Next best thing to being there
Braelyn Polk believes choosing a college is akin to having a sense of style.
“Just like everyone has an individual style, different people belong at different schools,” said Polk, a student at Vance-Granville Community College.
Polk, along with about 50 of her peers, circulated through the college fair at the college’s main campus Wednesday afternoon where roughly a dozen local four-year colleges and universities were represented.
“I really enjoy college fairs because they expose you to what else is out there,” she said. “It’s cool to see all the different college environments out there.”
For Polk and her friend Hailey Andrick, the community college is a stepping stone to a four-year college and a bachelor’s degree.
Andrick, who is working on her associate’s degree in art, said she wants to transfer to Meredith College, where she hopes to major in psychology and religion.
“I’ve been looking at an all-girls school and I didn’t realize how broad Meredith College is,” said Andrick, who chatted with a Meredith admissions representative at Wednesday’s fair.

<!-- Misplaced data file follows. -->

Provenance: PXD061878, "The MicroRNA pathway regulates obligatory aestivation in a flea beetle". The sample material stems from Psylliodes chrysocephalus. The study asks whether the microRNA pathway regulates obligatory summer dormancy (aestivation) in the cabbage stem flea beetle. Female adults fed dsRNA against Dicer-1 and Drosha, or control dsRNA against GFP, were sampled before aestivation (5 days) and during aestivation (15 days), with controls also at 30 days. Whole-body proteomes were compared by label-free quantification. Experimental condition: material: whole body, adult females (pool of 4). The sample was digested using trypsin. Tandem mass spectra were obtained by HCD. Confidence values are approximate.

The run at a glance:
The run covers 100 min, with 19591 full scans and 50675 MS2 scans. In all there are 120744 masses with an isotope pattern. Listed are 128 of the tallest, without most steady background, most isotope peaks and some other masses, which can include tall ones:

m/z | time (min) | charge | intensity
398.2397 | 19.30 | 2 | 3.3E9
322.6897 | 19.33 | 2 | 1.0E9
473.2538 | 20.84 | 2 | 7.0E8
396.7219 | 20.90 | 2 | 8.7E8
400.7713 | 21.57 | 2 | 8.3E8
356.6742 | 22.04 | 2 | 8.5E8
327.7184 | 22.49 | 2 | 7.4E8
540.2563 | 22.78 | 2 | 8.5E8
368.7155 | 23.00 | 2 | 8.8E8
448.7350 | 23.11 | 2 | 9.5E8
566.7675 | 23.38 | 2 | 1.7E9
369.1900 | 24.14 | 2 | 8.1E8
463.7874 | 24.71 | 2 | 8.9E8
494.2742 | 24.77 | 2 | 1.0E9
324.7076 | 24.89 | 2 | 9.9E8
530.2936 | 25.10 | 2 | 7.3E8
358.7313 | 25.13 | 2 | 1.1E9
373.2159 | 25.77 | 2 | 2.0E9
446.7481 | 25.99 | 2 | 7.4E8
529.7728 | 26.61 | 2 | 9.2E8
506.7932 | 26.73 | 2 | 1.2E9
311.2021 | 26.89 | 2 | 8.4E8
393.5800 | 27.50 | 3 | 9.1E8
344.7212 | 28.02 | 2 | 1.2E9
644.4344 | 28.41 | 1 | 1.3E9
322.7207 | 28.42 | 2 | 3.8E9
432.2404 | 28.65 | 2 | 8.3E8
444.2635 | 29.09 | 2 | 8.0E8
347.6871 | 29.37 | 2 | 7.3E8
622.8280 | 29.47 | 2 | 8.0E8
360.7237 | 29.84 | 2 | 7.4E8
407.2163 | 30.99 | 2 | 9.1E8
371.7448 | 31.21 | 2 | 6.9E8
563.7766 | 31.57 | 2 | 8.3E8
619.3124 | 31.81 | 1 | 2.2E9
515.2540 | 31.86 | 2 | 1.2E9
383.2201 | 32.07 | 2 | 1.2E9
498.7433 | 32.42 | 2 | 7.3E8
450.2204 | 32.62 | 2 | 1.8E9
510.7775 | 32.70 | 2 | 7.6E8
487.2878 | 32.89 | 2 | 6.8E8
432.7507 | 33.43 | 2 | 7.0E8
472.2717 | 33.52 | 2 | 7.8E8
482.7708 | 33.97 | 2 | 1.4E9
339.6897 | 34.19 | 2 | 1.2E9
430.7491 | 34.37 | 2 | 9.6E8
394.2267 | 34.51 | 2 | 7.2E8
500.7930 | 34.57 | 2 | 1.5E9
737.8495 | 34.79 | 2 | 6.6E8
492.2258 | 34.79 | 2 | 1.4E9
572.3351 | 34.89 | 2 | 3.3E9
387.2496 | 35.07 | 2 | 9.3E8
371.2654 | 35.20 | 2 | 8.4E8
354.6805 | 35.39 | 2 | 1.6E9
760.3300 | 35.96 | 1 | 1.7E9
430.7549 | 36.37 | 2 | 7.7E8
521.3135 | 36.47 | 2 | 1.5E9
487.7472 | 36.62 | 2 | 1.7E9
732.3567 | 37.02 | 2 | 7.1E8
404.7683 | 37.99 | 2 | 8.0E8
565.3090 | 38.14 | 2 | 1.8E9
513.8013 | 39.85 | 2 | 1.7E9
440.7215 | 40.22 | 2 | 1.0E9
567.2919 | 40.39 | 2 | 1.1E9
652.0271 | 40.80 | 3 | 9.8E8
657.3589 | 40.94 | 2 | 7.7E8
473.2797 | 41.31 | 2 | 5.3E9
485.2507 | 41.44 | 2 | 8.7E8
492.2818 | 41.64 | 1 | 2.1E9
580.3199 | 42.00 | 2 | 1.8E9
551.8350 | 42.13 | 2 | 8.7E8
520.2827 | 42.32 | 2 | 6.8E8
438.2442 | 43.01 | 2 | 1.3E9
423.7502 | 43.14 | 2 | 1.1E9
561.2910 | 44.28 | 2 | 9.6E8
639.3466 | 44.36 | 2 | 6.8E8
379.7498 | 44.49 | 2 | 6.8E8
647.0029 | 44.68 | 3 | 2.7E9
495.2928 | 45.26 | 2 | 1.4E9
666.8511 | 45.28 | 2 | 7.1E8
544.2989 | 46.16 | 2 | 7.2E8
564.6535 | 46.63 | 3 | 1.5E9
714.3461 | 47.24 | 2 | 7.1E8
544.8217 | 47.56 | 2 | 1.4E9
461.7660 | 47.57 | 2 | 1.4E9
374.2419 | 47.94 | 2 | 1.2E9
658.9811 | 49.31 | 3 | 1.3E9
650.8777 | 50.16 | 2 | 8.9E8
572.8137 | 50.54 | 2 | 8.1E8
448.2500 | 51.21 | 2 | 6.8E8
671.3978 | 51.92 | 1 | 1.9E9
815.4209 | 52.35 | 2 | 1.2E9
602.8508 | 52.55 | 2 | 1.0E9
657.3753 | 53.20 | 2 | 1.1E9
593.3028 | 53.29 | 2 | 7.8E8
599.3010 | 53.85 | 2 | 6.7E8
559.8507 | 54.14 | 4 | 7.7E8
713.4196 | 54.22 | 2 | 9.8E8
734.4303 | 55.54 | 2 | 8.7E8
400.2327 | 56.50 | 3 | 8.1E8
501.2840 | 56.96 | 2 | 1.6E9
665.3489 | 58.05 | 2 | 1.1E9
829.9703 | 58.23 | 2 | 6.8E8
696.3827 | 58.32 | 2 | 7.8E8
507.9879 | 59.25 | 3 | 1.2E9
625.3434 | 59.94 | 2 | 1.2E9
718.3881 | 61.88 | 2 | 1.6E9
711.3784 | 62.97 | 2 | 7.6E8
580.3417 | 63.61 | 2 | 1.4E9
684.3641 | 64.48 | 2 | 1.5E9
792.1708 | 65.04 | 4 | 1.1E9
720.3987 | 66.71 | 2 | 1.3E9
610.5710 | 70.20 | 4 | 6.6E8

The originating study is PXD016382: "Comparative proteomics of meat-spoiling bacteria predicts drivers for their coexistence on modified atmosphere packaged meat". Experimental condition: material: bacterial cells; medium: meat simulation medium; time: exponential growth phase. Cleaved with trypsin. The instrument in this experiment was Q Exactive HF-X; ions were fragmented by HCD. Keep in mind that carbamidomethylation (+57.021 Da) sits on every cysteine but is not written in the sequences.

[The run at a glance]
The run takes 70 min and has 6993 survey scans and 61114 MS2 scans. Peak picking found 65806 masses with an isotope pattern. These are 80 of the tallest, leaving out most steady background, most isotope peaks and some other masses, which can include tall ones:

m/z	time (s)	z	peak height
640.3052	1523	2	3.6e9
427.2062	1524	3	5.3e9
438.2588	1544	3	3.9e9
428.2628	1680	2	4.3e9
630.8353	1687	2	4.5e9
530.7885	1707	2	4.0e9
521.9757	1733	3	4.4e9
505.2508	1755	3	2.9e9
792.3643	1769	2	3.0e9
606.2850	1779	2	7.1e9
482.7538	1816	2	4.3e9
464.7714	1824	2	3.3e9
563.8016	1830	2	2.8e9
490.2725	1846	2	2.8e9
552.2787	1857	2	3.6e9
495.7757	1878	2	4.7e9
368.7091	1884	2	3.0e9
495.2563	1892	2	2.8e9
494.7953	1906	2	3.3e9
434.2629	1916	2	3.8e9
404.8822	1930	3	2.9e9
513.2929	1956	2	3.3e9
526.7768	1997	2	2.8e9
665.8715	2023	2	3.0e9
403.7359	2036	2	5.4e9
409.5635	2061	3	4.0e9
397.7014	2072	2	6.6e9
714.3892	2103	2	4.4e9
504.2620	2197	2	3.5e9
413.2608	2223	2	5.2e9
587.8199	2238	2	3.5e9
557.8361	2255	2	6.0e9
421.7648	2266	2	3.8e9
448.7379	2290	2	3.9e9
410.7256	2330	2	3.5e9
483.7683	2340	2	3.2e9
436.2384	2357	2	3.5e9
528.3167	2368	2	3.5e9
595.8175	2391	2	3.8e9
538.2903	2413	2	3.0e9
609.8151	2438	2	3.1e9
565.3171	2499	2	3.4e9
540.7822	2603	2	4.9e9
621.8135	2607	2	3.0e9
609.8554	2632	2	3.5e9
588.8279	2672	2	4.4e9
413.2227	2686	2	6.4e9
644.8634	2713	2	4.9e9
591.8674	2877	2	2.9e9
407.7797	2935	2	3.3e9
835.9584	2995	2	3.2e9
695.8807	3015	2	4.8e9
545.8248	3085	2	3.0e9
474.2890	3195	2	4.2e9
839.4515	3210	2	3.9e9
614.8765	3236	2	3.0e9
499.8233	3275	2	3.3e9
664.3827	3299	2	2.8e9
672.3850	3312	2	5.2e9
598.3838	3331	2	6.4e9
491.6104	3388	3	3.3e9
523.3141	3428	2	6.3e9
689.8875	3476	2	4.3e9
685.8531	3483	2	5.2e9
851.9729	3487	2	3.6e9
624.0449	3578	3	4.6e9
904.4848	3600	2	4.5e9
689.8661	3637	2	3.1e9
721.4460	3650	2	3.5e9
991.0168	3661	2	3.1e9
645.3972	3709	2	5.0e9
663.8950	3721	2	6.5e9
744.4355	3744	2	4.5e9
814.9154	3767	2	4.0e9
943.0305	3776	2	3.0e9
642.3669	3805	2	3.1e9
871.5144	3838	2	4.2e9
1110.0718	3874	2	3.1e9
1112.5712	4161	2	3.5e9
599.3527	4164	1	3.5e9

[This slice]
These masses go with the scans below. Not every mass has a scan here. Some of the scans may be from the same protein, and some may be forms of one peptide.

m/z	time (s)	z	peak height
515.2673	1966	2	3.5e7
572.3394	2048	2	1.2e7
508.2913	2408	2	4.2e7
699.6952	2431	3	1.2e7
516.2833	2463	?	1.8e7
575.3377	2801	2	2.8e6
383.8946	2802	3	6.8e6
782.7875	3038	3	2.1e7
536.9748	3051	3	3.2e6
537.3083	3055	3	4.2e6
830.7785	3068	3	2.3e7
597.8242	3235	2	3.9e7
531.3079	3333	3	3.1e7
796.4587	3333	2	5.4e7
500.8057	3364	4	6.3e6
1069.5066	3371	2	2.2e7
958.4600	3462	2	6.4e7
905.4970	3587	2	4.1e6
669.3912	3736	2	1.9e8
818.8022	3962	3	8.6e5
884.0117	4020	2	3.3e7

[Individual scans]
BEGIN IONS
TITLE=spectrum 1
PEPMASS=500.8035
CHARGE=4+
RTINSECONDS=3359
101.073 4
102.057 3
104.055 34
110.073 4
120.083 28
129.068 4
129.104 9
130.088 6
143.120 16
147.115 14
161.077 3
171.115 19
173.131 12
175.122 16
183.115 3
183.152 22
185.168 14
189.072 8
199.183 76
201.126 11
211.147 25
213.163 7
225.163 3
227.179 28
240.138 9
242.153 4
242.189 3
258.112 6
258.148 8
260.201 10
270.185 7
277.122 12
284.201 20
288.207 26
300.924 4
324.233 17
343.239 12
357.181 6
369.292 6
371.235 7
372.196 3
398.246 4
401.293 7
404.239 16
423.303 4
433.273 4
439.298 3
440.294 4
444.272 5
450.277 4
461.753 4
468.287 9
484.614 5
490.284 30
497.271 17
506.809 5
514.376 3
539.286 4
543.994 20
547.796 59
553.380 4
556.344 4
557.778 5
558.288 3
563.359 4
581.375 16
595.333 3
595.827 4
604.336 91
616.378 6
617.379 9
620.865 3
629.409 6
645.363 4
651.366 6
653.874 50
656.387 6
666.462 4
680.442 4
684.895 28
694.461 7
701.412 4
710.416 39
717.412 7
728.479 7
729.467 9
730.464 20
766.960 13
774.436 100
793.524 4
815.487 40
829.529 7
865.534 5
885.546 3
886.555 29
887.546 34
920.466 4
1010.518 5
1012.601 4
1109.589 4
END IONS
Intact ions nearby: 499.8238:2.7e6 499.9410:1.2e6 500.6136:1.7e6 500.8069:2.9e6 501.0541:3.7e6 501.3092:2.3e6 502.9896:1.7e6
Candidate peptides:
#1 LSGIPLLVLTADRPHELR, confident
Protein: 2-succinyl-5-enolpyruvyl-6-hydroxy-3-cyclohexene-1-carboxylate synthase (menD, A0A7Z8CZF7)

“I learned that a lot of girls there are going for the same reason as I am,” she said. “I got her card and she is going to send me more information about the school.”
Among the colleges represented were Western Carolina University, the University of North Carolina at Chapel Hill, East Carolina University, N.C. State University and N.C. A&T University. Others that accept a large percentage of community college transfer students every year were also represented.
Trellina Crews, a Vance County Early College High School student, said she came to the fair to check out schools that offer nutrition and counseling programs, which she intends to pursue after graduation.
“It’s nice to talk to people who are actually from the school because you get a feel for what those places are really like,” she said.
Crews is applying to schools all over the state, including UNC Greensboro where she visited through a class field trip.
But she doesn’t have the luxury of traveling to visit all the schools where she will apply.
The college fair is the next best thing to an actual visit, she said.
“You can talk to people directly, get a first-hand account and receive informational materials that answer a lot of questions,” she said.
Lee Powell III, a culinary arts student, said the representative from N.C. State didn’t have much information about the anthropology program, which he is interested in pursuing as a transfer student.
“He couldn’t tell me what I needed to know, but he gave me brochures and directed me where to find the information, so it was still helpful,” Powell said.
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